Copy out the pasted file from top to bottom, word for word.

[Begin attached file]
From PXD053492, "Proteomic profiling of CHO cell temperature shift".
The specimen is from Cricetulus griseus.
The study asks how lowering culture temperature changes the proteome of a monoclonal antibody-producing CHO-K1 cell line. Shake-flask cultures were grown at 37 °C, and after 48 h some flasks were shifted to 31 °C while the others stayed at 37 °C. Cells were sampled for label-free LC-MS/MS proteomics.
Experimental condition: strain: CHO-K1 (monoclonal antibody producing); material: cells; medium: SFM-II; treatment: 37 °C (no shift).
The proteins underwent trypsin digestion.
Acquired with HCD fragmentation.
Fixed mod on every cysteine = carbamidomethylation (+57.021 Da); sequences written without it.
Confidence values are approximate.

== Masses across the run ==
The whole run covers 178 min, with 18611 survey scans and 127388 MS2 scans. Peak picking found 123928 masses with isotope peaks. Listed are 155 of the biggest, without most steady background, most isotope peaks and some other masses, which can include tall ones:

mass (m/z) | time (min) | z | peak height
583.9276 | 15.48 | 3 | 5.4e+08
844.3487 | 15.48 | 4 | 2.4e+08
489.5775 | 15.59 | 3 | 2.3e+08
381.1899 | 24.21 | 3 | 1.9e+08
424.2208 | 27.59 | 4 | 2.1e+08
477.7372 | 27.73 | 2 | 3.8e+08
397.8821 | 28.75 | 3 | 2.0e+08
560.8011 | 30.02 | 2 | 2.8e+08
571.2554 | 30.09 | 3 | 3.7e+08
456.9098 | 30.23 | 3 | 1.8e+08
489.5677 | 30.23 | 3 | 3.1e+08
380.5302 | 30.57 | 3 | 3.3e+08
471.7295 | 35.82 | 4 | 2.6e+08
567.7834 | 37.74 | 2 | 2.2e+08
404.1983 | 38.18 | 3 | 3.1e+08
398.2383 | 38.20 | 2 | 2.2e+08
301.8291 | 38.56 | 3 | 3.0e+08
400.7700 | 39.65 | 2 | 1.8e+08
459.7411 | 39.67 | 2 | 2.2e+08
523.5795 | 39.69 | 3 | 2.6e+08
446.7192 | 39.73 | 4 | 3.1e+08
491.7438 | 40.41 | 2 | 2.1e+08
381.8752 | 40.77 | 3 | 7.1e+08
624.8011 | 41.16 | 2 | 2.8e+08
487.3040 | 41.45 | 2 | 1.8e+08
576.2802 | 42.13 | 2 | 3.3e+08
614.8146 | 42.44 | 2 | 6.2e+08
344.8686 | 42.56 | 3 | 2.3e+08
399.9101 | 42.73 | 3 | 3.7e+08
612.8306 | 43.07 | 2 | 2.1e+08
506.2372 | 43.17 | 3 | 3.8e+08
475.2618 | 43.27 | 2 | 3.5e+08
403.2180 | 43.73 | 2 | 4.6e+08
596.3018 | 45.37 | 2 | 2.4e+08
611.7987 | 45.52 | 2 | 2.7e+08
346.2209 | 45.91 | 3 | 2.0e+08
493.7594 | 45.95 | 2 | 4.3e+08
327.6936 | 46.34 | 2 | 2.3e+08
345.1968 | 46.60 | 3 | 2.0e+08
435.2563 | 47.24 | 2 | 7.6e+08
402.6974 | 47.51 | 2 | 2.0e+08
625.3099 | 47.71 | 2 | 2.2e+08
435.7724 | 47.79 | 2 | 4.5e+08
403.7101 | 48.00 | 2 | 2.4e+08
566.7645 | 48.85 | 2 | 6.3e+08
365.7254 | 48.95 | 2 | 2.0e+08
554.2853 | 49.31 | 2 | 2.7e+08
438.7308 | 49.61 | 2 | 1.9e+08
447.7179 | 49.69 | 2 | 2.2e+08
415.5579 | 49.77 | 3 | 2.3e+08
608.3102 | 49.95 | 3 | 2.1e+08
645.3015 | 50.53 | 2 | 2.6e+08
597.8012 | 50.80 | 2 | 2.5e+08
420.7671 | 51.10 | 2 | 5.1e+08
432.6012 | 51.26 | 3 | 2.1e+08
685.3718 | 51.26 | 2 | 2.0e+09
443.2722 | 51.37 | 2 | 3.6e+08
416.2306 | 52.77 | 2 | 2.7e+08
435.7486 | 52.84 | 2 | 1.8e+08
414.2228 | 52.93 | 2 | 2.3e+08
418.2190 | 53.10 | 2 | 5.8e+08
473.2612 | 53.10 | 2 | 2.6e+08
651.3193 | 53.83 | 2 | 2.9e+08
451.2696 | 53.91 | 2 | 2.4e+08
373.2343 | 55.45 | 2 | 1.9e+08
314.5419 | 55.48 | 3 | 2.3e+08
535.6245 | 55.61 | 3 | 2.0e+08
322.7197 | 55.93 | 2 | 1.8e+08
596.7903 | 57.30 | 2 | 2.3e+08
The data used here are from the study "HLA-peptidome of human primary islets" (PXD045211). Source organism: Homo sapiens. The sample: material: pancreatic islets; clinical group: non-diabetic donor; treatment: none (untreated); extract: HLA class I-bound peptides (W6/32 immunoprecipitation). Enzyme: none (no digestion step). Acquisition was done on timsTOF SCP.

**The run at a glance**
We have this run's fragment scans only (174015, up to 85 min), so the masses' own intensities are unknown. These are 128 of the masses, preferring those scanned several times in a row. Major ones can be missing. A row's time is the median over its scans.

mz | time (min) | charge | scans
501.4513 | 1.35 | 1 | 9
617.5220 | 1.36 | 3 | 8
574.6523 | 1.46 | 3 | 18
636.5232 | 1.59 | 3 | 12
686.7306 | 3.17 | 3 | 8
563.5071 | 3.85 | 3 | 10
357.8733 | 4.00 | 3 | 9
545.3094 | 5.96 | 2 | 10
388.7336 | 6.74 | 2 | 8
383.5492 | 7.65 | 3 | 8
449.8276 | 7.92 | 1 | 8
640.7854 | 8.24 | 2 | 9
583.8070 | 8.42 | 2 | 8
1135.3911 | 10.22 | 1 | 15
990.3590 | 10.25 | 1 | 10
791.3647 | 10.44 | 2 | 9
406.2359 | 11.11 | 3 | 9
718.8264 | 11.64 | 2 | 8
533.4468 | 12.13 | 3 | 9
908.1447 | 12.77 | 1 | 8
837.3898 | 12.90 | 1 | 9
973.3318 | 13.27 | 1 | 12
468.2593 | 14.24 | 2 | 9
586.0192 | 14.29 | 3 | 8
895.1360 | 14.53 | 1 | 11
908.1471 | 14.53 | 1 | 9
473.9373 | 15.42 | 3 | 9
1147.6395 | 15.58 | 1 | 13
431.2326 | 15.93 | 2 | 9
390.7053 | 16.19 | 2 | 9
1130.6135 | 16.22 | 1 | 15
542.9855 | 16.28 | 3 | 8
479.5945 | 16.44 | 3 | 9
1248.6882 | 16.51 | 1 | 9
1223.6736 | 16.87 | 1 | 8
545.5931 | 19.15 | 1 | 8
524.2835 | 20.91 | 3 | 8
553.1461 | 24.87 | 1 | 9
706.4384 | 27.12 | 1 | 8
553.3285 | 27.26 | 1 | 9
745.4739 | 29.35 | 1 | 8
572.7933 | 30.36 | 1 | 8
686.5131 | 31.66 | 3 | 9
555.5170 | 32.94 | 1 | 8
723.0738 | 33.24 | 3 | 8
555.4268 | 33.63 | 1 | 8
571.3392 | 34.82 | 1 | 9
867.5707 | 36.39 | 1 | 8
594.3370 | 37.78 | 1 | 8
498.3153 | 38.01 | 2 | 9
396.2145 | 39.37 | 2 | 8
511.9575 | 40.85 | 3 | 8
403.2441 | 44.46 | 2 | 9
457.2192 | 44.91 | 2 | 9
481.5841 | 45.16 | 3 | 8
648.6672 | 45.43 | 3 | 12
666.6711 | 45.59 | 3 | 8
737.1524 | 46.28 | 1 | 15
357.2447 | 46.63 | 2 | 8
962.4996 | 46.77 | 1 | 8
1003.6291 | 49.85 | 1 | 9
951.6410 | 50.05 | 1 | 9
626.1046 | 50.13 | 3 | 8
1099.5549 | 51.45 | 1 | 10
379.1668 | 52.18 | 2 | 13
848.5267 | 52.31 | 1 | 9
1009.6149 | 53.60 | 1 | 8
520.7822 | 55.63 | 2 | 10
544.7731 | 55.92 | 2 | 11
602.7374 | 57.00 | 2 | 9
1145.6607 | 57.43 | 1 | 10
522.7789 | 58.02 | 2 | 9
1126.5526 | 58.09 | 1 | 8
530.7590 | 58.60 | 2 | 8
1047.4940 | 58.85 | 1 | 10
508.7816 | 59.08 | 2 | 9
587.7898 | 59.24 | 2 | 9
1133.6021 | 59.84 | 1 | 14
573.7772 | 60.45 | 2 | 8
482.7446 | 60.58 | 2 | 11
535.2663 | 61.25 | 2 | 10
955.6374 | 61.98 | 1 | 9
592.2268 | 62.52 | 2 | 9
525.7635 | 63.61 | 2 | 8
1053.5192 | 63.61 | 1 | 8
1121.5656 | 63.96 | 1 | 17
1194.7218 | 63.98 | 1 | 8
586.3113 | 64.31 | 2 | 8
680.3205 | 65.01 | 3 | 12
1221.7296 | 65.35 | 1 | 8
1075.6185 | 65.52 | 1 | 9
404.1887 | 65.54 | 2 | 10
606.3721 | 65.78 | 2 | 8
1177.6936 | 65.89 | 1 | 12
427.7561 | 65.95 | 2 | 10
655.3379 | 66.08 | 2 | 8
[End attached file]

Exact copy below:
From PXD053492, "Proteomic profiling of CHO cell temperature shift".
The specimen is from Cricetulus griseus.
The study asks how lowering culture temperature changes the proteome of a monoclonal antibody-producing CHO-K1 cell line. Shake-flask cultures were grown at 37 °C, and after 48 h some flasks were shifted to 31 °C while the others stayed at 37 °C. Cells were sampled for label-free LC-MS/MS proteomics.
Experimental condition: strain: CHO-K1 (monoclonal antibody producing); material: cells; medium: SFM-II; treatment: 37 °C (no shift).
The proteins underwent trypsin digestion.
Acquired with HCD fragmentation.
Fixed mod on every cysteine = carbamidomethylation (+57.021 Da); sequences written without it.
Confidence values are approximate.

== Masses across the run ==
The whole run covers 178 min, with 18611 survey scans and 127388 MS2 scans. Peak picking found 123928 masses with isotope peaks. Listed are 155 of the biggest, without most steady background, most isotope peaks and some other masses, which can include tall ones:

mass (m/z) | time (min) | z | peak height
583.9276 | 15.48 | 3 | 5.4e+08
844.3487 | 15.48 | 4 | 2.4e+08
489.5775 | 15.59 | 3 | 2.3e+08
381.1899 | 24.21 | 3 | 1.9e+08
424.2208 | 27.59 | 4 | 2.1e+08
477.7372 | 27.73 | 2 | 3.8e+08
397.8821 | 28.75 | 3 | 2.0e+08
560.8011 | 30.02 | 2 | 2.8e+08
571.2554 | 30.09 | 3 | 3.7e+08
456.9098 | 30.23 | 3 | 1.8e+08
489.5677 | 30.23 | 3 | 3.1e+08
380.5302 | 30.57 | 3 | 3.3e+08
471.7295 | 35.82 | 4 | 2.6e+08
567.7834 | 37.74 | 2 | 2.2e+08
404.1983 | 38.18 | 3 | 3.1e+08
398.2383 | 38.20 | 2 | 2.2e+08
301.8291 | 38.56 | 3 | 3.0e+08
400.7700 | 39.65 | 2 | 1.8e+08
459.7411 | 39.67 | 2 | 2.2e+08
523.5795 | 39.69 | 3 | 2.6e+08
446.7192 | 39.73 | 4 | 3.1e+08
491.7438 | 40.41 | 2 | 2.1e+08
381.8752 | 40.77 | 3 | 7.1e+08
624.8011 | 41.16 | 2 | 2.8e+08
487.3040 | 41.45 | 2 | 1.8e+08
576.2802 | 42.13 | 2 | 3.3e+08
614.8146 | 42.44 | 2 | 6.2e+08
344.8686 | 42.56 | 3 | 2.3e+08
399.9101 | 42.73 | 3 | 3.7e+08
612.8306 | 43.07 | 2 | 2.1e+08
506.2372 | 43.17 | 3 | 3.8e+08
475.2618 | 43.27 | 2 | 3.5e+08
403.2180 | 43.73 | 2 | 4.6e+08
596.3018 | 45.37 | 2 | 2.4e+08
611.7987 | 45.52 | 2 | 2.7e+08
346.2209 | 45.91 | 3 | 2.0e+08
493.7594 | 45.95 | 2 | 4.3e+08
327.6936 | 46.34 | 2 | 2.3e+08
345.1968 | 46.60 | 3 | 2.0e+08
435.2563 | 47.24 | 2 | 7.6e+08
402.6974 | 47.51 | 2 | 2.0e+08
625.3099 | 47.71 | 2 | 2.2e+08
435.7724 | 47.79 | 2 | 4.5e+08
403.7101 | 48.00 | 2 | 2.4e+08
566.7645 | 48.85 | 2 | 6.3e+08
365.7254 | 48.95 | 2 | 2.0e+08
554.2853 | 49.31 | 2 | 2.7e+08
438.7308 | 49.61 | 2 | 1.9e+08
447.7179 | 49.69 | 2 | 2.2e+08
415.5579 | 49.77 | 3 | 2.3e+08
608.3102 | 49.95 | 3 | 2.1e+08
645.3015 | 50.53 | 2 | 2.6e+08
597.8012 | 50.80 | 2 | 2.5e+08
420.7671 | 51.10 | 2 | 5.1e+08
432.6012 | 51.26 | 3 | 2.1e+08
685.3718 | 51.26 | 2 | 2.0e+09
443.2722 | 51.37 | 2 | 3.6e+08
416.2306 | 52.77 | 2 | 2.7e+08
435.7486 | 52.84 | 2 | 1.8e+08
414.2228 | 52.93 | 2 | 2.3e+08
418.2190 | 53.10 | 2 | 5.8e+08
473.2612 | 53.10 | 2 | 2.6e+08
651.3193 | 53.83 | 2 | 2.9e+08
451.2696 | 53.91 | 2 | 2.4e+08
373.2343 | 55.45 | 2 | 1.9e+08
314.5419 | 55.48 | 3 | 2.3e+08
535.6245 | 55.61 | 3 | 2.0e+08
322.7197 | 55.93 | 2 | 1.8e+08
596.7903 | 57.30 | 2 | 2.3e+08
The data used here are from the study "HLA-peptidome of human primary islets" (PXD045211). Source organism: Homo sapiens. The sample: material: pancreatic islets; clinical group: non-diabetic donor; treatment: none (untreated); extract: HLA class I-bound peptides (W6/32 immunoprecipitation). Enzyme: none (no digestion step). Acquisition was done on timsTOF SCP.

**The run at a glance**
We have this run's fragment scans only (174015, up to 85 min), so the masses' own intensities are unknown. These are 128 of the masses, preferring those scanned several times in a row. Major ones can be missing. A row's time is the median over its scans.

mz | time (min) | charge | scans
501.4513 | 1.35 | 1 | 9
617.5220 | 1.36 | 3 | 8
574.6523 | 1.46 | 3 | 18
636.5232 | 1.59 | 3 | 12
686.7306 | 3.17 | 3 | 8
563.5071 | 3.85 | 3 | 10
357.8733 | 4.00 | 3 | 9
545.3094 | 5.96 | 2 | 10
388.7336 | 6.74 | 2 | 8
383.5492 | 7.65 | 3 | 8
449.8276 | 7.92 | 1 | 8
640.7854 | 8.24 | 2 | 9
583.8070 | 8.42 | 2 | 8
1135.3911 | 10.22 | 1 | 15
990.3590 | 10.25 | 1 | 10
791.3647 | 10.44 | 2 | 9
406.2359 | 11.11 | 3 | 9
718.8264 | 11.64 | 2 | 8
533.4468 | 12.13 | 3 | 9
908.1447 | 12.77 | 1 | 8
837.3898 | 12.90 | 1 | 9
973.3318 | 13.27 | 1 | 12
468.2593 | 14.24 | 2 | 9
586.0192 | 14.29 | 3 | 8
895.1360 | 14.53 | 1 | 11
908.1471 | 14.53 | 1 | 9
473.9373 | 15.42 | 3 | 9
1147.6395 | 15.58 | 1 | 13
431.2326 | 15.93 | 2 | 9
390.7053 | 16.19 | 2 | 9
1130.6135 | 16.22 | 1 | 15
542.9855 | 16.28 | 3 | 8
479.5945 | 16.44 | 3 | 9
1248.6882 | 16.51 | 1 | 9
1223.6736 | 16.87 | 1 | 8
545.5931 | 19.15 | 1 | 8
524.2835 | 20.91 | 3 | 8
553.1461 | 24.87 | 1 | 9
706.4384 | 27.12 | 1 | 8
553.3285 | 27.26 | 1 | 9
745.4739 | 29.35 | 1 | 8
572.7933 | 30.36 | 1 | 8
686.5131 | 31.66 | 3 | 9
555.5170 | 32.94 | 1 | 8
723.0738 | 33.24 | 3 | 8
555.4268 | 33.63 | 1 | 8
571.3392 | 34.82 | 1 | 9
867.5707 | 36.39 | 1 | 8
594.3370 | 37.78 | 1 | 8
498.3153 | 38.01 | 2 | 9
396.2145 | 39.37 | 2 | 8
511.9575 | 40.85 | 3 | 8
403.2441 | 44.46 | 2 | 9
457.2192 | 44.91 | 2 | 9
481.5841 | 45.16 | 3 | 8
648.6672 | 45.43 | 3 | 12
666.6711 | 45.59 | 3 | 8
737.1524 | 46.28 | 1 | 15
357.2447 | 46.63 | 2 | 8
962.4996 | 46.77 | 1 | 8
1003.6291 | 49.85 | 1 | 9
951.6410 | 50.05 | 1 | 9
626.1046 | 50.13 | 3 | 8
1099.5549 | 51.45 | 1 | 10
379.1668 | 52.18 | 2 | 13
848.5267 | 52.31 | 1 | 9
1009.6149 | 53.60 | 1 | 8
520.7822 | 55.63 | 2 | 10
544.7731 | 55.92 | 2 | 11
602.7374 | 57.00 | 2 | 9
1145.6607 | 57.43 | 1 | 10
522.7789 | 58.02 | 2 | 9
1126.5526 | 58.09 | 1 | 8
530.7590 | 58.60 | 2 | 8
1047.4940 | 58.85 | 1 | 10
508.7816 | 59.08 | 2 | 9
587.7898 | 59.24 | 2 | 9
1133.6021 | 59.84 | 1 | 14
573.7772 | 60.45 | 2 | 8
482.7446 | 60.58 | 2 | 11
535.2663 | 61.25 | 2 | 10
955.6374 | 61.98 | 1 | 9
592.2268 | 62.52 | 2 | 9
525.7635 | 63.61 | 2 | 8
1053.5192 | 63.61 | 1 | 8
1121.5656 | 63.96 | 1 | 17
1194.7218 | 63.98 | 1 | 8
586.3113 | 64.31 | 2 | 8
680.3205 | 65.01 | 3 | 12
1221.7296 | 65.35 | 1 | 8
1075.6185 | 65.52 | 1 | 9
404.1887 | 65.54 | 2 | 10
606.3721 | 65.78 | 2 | 8
1177.6936 | 65.89 | 1 | 12
427.7561 | 65.95 | 2 | 10
655.3379 | 66.08 | 2 | 8